Whilst in Cornwall, I also had the pleasure of meeting Marie Phillips, author of the bestselling 'Gods Behaving Badly', to talk about her latest book 'The Table of Less Valued Knights', a light-hearted (and extremely funny) take on some of the mythology surrounding King Arthur. I hope to be able to being you a short Q & A with Marie and a review of her latest book very soon.
For now though, back to the round up of May's reading. I have already posted full reviews of Rowan Coleman's 'We Are All Made of Stars' and Laura Barnett's 'The Versions of Us', both of which I read this month, so I'll leave them out of my wrap up and you can follow the links to my full reviews should you so wish. A note on formatting also before I begin - rather than put a Goodreads link at the end of each review, I'm going to start linking to Goodreads from the book title to tidy the blog up a bit so just click the title if you want to find out more about each book I mention!
The Sunrise by Victoria Hislop
I received a NetGalley proof of this from publishers Headline in advance of the UK paperback release this month. Having read and enjoyed Victoria's debut 'The Island', I was really looking forward to this, her latest novel. Beginning in the summer of 1972, 'The Sunrise' tells the story of the inhabitants of the thriving holiday resort of Famagusta in Cyprus. The latest jewel in Famagusta's crown is The Sunrise, a luxurious hotel recently opened by entrepreneur Savvas Papacosta and his wife Aphroditi. But beneath the glittering facade of the hotel's opening, tensions are running high. Simmering political unrest has seen old battles between Turkish and Greek Cypriots re-ignite and, when these erupt into violence, the staff of the The Sunrise will be caught in the centre of world-changing events.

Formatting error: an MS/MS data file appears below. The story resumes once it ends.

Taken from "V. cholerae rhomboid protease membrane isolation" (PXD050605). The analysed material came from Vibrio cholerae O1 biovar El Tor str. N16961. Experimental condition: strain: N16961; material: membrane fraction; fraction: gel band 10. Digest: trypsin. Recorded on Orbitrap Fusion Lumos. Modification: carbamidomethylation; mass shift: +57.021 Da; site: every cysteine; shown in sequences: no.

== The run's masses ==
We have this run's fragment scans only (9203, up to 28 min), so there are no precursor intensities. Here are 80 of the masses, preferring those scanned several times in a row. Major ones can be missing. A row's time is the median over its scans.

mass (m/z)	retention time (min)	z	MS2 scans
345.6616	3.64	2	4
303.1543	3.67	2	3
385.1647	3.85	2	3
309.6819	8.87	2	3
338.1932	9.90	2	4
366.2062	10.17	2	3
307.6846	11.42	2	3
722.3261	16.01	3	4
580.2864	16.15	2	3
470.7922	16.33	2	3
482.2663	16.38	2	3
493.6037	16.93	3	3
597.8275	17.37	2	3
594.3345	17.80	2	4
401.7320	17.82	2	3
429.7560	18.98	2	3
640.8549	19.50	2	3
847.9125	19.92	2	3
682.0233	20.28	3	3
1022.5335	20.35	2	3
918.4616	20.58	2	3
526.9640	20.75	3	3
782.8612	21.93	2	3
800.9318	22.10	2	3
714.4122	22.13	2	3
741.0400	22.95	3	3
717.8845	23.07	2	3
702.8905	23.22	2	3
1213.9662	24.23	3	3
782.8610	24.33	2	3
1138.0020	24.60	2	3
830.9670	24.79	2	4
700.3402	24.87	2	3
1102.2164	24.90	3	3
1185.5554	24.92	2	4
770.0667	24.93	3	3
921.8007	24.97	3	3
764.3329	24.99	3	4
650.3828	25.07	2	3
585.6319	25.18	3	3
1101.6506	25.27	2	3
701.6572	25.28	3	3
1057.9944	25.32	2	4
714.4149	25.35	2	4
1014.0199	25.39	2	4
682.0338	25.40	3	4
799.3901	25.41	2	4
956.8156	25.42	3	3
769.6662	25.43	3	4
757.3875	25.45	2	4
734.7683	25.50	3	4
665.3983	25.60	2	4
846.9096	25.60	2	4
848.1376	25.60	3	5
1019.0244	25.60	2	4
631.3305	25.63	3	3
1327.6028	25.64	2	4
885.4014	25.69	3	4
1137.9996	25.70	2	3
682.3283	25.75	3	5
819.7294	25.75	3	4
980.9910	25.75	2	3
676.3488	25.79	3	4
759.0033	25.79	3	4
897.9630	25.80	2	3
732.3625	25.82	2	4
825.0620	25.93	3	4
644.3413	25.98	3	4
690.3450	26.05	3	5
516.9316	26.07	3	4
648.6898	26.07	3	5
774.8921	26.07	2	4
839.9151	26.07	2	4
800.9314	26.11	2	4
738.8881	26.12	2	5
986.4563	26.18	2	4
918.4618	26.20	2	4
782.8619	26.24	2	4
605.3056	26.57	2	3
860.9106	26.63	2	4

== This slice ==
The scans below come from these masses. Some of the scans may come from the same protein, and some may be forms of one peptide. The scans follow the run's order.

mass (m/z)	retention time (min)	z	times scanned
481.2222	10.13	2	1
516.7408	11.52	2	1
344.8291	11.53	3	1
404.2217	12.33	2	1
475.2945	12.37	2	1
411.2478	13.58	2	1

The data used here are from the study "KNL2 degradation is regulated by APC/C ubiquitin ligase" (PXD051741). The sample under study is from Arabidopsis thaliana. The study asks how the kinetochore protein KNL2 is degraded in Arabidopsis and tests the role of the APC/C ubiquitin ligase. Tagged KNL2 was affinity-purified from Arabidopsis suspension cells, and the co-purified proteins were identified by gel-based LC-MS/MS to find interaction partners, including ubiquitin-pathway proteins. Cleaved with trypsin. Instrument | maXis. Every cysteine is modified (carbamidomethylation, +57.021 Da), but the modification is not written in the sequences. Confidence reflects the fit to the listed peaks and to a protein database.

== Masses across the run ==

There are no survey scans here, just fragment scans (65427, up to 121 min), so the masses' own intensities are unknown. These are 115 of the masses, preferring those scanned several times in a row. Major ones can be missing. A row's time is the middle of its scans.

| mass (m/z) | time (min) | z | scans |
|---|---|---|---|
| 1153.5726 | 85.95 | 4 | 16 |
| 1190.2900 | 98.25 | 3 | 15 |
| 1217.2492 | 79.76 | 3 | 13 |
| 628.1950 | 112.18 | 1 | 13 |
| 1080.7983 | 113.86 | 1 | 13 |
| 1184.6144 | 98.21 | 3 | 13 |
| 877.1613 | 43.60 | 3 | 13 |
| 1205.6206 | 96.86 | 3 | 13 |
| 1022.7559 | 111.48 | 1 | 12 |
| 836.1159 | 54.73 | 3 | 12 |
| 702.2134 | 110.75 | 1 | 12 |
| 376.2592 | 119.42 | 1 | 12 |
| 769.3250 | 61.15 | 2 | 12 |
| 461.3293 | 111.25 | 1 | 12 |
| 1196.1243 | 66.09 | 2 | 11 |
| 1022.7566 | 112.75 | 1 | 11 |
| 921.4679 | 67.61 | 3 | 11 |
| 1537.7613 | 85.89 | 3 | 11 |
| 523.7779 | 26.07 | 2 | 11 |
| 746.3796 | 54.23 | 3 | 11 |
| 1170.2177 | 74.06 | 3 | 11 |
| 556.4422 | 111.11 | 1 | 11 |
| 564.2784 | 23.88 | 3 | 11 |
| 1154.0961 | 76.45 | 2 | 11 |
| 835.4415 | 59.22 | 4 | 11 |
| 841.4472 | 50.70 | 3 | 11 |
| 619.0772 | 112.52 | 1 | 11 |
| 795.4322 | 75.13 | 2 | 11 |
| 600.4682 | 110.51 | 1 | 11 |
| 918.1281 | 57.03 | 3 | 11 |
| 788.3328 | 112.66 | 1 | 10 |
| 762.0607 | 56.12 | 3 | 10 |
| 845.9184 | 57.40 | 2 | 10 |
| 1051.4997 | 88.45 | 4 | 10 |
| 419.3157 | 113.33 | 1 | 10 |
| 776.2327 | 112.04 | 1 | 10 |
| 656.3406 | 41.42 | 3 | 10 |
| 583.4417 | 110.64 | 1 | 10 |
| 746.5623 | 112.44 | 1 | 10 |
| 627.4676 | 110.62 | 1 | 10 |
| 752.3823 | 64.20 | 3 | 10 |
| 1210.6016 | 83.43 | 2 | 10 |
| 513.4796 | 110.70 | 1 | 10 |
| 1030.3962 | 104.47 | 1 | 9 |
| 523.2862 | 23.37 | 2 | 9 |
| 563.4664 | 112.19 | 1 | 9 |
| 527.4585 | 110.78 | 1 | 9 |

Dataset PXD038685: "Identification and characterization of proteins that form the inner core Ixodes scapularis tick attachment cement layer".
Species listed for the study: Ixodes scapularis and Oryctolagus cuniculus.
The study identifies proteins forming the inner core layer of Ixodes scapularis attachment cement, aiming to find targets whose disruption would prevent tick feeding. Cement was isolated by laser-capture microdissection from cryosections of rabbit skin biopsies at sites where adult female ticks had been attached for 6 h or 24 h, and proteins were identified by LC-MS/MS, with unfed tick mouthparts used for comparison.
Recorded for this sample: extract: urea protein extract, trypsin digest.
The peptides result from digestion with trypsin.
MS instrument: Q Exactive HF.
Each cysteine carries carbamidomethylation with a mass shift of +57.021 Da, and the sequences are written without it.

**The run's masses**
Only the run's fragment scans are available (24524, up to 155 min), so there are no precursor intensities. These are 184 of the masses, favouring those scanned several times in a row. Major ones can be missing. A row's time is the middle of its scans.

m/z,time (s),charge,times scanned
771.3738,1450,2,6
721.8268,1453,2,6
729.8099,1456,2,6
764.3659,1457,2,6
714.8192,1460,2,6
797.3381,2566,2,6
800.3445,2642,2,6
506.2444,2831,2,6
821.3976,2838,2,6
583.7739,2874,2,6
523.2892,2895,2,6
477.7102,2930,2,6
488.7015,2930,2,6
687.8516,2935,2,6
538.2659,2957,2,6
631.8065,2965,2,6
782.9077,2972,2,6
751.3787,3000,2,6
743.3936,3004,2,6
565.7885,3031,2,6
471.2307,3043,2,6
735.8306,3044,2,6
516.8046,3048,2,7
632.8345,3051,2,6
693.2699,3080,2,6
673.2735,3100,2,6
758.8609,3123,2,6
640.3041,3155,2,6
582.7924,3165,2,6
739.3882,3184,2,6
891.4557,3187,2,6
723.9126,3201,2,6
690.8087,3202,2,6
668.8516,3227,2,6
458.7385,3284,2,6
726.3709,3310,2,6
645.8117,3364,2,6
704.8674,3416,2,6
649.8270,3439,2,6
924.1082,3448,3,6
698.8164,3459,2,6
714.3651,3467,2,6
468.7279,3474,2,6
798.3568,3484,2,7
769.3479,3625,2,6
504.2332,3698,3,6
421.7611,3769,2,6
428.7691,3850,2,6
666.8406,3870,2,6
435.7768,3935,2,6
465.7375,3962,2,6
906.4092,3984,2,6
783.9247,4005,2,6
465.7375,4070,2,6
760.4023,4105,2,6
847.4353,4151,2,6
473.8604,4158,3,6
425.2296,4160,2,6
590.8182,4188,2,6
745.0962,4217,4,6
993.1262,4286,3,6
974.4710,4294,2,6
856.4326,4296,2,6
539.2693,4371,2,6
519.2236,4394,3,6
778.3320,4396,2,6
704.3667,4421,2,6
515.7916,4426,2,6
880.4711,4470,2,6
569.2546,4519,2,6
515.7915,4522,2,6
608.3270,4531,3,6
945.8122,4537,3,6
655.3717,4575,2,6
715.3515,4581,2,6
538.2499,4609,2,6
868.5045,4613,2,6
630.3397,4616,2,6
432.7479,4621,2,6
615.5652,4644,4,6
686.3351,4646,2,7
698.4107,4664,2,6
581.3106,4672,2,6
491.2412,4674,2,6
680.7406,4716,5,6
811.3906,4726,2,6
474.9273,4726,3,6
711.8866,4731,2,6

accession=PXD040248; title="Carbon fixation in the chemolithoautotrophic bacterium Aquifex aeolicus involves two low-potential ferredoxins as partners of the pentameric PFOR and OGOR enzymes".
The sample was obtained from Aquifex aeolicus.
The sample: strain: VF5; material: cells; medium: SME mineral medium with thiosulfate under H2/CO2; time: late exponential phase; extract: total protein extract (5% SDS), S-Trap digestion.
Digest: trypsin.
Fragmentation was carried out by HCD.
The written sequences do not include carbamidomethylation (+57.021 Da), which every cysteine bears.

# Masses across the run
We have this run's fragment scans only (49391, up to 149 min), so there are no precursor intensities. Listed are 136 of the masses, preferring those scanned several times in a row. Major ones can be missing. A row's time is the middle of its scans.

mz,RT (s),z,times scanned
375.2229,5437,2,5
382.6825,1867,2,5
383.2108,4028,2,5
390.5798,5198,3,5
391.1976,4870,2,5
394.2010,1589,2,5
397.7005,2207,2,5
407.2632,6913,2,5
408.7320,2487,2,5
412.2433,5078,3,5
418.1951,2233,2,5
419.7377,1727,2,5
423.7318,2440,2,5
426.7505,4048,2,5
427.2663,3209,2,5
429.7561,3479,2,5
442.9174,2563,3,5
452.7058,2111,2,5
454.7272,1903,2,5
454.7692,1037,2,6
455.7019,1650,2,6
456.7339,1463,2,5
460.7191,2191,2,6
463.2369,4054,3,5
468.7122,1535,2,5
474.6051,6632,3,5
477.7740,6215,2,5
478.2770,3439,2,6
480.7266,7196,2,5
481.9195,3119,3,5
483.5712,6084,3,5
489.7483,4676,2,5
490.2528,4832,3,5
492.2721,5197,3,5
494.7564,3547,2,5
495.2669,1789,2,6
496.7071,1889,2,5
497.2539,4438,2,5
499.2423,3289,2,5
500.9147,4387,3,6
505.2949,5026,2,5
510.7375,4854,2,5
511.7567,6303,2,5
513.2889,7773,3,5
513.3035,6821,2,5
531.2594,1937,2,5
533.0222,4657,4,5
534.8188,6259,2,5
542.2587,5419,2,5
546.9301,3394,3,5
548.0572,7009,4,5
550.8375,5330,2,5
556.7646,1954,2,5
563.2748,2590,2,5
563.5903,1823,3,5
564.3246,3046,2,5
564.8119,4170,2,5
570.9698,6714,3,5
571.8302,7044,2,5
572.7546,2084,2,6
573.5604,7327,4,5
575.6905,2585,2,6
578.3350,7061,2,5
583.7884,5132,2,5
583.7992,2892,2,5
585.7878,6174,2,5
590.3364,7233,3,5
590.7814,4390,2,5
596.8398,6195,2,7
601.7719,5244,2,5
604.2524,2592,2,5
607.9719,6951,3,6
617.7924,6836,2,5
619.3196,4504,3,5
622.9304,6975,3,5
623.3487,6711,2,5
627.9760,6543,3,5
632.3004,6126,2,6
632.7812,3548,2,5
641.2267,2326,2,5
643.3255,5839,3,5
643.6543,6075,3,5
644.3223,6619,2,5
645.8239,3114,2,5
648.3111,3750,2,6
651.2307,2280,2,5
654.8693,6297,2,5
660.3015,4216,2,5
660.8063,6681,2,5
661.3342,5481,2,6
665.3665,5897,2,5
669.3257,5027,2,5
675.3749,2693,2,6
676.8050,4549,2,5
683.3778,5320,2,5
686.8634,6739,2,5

'The Sunrise' is clearly an extremely well-researched novel and I was fascinated to discover more about this turbulent period in Cyprus' history and the events leading up to the separation of the island. Unfortunately I just didn't click with some elements of the novel and found the book a struggle as a result. Because there is just so much history to be fitted in, the plot takes a while to really develop and, as a result, you're relying on the characters to keep you interested early on. Sadly,I found the main characters - Savvas, Aphroditi and The Sunrise's manager Markos - to be lacking in depth. Their motivations seemed simplistic and they each had one or two over-riding characteristics that dominated their personalities to the extent of making them quite unpleasant at times. There are also a LOT of characters in this novel - and a number of narrative viewpoints - so it was hard to keep track of who's who and to have a great affinity with any one person or perspective.